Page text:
How to Change Beneficiaries of an Irrevocable Living Trust in California

In California, all trusts are revocable unless the settlor -- trust creator -- states otherwise. Making the trust irrevocable offers greater asset protection in return for making the trust harder for the settlor to change. All valid non-charitable trusts in California must have beneficiaries. If you want to change beneficiaries on your trust -- add a new grandchild to the beneficiaries, for instance -- the California Probate Code gives you ways to do so, even if the trust is irrevocable.

Read over the trust agreement. It's possible to write grounds for amendment into an irrevocable trust. If this trust includes such a provision, and it applies in your current circumstances, just follow the procedure.

Look for errors in the trust document or changes in the beneficiaries' circumstance that might convince a court to reform the trust. If you discover that whomever typed up your declaration of trust omitted a beneficiary, for example, a court might agree that's a valid reason for changing even an irrevocable trust.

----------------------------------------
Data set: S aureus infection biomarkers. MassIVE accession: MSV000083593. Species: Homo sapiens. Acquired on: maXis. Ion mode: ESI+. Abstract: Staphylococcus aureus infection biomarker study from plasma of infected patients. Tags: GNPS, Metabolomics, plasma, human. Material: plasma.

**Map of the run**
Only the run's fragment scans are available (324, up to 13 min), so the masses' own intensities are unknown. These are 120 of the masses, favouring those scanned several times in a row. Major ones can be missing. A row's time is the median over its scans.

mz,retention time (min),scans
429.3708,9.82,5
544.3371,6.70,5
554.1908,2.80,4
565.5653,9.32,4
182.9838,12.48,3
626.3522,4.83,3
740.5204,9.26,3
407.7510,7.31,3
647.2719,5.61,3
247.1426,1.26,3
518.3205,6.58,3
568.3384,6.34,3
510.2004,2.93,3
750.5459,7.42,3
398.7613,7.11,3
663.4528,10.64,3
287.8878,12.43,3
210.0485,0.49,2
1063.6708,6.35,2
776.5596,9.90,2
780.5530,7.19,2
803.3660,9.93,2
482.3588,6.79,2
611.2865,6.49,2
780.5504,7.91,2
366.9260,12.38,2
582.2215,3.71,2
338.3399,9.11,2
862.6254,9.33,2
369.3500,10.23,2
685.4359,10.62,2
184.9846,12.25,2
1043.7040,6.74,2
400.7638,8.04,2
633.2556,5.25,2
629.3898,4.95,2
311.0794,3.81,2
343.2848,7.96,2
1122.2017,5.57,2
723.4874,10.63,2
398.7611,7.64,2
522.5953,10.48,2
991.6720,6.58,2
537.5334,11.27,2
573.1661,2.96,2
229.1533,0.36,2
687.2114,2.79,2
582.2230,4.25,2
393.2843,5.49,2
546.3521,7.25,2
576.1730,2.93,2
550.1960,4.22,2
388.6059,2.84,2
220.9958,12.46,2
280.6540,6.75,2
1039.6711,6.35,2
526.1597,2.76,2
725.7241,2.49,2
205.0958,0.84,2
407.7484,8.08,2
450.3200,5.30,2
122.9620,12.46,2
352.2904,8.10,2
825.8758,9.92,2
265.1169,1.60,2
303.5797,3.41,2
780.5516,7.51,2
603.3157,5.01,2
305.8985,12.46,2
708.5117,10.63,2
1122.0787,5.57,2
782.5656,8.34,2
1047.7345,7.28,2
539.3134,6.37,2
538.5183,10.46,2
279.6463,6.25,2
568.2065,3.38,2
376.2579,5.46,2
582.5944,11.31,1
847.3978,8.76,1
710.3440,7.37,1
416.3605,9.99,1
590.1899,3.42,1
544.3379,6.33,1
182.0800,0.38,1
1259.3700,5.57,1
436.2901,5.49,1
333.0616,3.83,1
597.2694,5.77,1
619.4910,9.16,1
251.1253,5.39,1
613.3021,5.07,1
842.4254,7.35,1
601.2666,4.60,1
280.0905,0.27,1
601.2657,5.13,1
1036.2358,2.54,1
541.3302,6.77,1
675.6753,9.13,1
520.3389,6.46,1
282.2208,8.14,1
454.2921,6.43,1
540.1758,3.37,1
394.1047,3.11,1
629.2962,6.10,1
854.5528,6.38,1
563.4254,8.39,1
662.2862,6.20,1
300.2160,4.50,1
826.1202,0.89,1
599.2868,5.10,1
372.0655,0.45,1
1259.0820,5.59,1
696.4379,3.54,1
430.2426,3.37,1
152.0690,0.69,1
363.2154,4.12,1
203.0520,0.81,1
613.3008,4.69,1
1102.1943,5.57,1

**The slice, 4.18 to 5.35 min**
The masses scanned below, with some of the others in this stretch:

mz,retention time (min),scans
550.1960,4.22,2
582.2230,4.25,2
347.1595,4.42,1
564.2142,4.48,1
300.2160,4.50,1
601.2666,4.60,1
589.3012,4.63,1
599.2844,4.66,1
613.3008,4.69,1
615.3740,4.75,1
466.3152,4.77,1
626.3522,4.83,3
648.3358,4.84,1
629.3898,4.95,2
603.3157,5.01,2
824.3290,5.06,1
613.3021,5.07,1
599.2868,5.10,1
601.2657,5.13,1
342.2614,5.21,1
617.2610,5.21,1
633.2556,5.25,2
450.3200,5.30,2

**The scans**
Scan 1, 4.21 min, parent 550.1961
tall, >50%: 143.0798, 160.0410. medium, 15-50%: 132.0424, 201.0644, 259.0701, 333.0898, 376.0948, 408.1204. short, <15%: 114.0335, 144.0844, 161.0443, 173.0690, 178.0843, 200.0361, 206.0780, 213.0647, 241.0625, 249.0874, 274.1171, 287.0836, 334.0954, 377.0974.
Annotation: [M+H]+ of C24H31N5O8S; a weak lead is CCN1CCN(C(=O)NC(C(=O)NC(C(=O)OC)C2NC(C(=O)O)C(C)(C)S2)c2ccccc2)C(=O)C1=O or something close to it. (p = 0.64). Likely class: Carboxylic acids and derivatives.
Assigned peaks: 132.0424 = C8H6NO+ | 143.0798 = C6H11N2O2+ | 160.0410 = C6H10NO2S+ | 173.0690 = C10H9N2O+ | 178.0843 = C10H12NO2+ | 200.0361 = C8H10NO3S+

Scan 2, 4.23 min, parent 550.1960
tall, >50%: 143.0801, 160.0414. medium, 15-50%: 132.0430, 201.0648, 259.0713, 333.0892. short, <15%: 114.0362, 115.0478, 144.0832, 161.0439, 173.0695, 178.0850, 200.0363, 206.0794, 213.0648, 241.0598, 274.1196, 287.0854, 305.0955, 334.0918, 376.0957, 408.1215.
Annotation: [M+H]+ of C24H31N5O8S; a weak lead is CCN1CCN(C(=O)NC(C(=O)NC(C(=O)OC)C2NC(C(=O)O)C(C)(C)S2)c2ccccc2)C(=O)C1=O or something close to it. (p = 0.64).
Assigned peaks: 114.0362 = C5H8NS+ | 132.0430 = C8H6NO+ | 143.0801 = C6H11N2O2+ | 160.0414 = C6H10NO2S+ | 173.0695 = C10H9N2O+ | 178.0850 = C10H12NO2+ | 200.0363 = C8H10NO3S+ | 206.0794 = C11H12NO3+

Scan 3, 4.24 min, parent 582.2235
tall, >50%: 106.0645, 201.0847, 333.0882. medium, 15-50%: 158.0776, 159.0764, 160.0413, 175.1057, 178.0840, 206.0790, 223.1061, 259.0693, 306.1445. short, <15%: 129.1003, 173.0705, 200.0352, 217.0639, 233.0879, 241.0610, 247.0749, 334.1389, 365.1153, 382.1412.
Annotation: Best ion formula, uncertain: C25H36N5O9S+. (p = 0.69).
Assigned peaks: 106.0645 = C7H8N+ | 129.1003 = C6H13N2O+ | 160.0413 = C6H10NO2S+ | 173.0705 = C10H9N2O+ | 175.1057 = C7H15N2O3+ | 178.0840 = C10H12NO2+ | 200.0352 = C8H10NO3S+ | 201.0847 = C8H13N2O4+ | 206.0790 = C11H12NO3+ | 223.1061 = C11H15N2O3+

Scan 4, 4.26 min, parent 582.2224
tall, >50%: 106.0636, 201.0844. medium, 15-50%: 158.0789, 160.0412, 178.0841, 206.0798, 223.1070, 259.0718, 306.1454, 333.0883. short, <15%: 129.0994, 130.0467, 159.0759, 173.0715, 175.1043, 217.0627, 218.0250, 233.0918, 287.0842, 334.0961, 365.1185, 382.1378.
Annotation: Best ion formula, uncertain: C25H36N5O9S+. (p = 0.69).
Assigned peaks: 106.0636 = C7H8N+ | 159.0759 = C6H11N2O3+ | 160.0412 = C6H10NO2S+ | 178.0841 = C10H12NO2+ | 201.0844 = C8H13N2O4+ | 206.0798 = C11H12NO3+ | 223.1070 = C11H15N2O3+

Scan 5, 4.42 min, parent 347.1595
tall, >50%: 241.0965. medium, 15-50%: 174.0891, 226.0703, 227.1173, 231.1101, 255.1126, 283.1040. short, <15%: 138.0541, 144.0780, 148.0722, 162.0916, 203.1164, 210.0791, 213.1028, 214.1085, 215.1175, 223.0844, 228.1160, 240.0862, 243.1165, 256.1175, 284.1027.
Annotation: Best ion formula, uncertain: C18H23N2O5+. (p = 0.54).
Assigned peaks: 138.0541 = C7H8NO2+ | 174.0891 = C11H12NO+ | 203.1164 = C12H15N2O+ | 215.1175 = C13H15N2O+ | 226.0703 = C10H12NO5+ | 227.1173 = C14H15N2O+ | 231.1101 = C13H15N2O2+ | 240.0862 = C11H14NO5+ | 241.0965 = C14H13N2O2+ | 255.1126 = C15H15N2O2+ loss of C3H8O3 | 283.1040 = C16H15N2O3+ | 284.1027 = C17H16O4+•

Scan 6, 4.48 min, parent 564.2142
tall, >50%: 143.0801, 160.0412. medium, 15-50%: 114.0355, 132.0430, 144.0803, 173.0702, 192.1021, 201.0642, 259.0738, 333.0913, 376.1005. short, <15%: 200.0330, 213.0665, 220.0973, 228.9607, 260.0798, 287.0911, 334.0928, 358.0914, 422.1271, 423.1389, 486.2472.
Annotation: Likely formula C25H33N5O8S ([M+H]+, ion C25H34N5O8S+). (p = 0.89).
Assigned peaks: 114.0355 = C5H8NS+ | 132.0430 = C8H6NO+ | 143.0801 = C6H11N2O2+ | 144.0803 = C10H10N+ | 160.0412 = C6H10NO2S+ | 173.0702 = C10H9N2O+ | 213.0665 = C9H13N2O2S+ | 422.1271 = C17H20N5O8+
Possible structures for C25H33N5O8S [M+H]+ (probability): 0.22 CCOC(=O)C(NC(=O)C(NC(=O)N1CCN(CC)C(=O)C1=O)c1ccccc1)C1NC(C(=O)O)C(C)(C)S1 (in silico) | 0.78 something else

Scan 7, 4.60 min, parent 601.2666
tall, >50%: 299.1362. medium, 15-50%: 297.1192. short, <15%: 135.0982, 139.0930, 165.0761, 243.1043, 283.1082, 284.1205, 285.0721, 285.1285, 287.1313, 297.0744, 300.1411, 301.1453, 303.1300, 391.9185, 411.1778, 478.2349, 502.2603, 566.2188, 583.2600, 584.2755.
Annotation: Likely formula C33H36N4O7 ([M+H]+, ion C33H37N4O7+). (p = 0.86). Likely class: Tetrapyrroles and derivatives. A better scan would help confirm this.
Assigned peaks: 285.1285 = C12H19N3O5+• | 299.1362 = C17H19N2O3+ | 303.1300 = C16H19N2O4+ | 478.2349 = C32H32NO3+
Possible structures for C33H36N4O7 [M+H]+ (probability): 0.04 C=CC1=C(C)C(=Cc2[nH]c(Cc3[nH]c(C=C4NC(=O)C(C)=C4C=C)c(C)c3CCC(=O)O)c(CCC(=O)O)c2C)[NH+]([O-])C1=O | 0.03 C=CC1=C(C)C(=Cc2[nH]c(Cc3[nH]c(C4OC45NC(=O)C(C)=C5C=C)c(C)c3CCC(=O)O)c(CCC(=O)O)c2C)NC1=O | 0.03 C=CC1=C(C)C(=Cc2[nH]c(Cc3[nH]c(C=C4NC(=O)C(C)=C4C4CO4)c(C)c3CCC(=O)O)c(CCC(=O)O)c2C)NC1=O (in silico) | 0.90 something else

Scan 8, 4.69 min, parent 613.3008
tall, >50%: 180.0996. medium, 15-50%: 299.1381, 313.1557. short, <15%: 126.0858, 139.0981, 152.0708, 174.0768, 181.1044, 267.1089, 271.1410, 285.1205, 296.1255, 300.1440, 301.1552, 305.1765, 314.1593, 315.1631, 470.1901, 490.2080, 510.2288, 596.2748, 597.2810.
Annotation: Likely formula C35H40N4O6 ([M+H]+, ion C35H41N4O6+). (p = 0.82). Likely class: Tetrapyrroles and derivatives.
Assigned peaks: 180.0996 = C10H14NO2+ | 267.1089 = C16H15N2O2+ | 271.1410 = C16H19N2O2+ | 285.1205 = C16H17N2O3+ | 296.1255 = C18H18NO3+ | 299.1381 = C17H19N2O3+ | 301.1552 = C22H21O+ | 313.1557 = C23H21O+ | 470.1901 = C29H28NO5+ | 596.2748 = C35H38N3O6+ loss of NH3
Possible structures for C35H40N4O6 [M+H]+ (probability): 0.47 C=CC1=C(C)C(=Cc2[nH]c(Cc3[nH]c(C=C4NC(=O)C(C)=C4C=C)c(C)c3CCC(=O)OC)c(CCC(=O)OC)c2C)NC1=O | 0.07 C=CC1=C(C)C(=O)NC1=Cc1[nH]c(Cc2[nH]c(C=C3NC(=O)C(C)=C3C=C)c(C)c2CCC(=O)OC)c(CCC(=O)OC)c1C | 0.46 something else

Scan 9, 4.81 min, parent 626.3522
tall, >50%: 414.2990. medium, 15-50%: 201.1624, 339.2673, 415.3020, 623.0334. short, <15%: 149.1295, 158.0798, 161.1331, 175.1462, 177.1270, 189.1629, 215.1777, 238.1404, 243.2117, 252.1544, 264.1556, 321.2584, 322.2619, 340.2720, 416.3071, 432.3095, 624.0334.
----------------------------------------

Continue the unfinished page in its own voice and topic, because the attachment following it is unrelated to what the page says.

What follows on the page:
Talk to the settlor and the beneficiaries if you can't find other grounds for a change. If everyone agrees that the trust needs to be modified -- the settlor wants to add a new grandchild as a beneficiary, for example -- then you can do it without any problems.

File a petition in court if you don't have unanimous agreement. If you and a majority of the beneficiaries support the change, a judge will consider it, provided the change doesn't cause a substantial loss to the beneficiaries who oppose it. If you oppose a change that your beneficiaries unanimously support, they might be able to persuade a court to make the change despite your opposition.


  • If one of the beneficiaries is a minor, mentally incompetent or an unborn child, the court may appoint a guardian ad litem to represent his interests. If the trust documents identify someone unborn as a beneficiary -- and therefore possibly entitled to representation -- "the presumption of fertility is rebuttable." Meaning someone in the case can challenge the assumption that the individual will ever be born. If a trust loosely defines the beneficiaries as the settlor's "heirs" or "next of kin" a judge can limit the number who must be consulted about a change to the heirs most likely to inherit.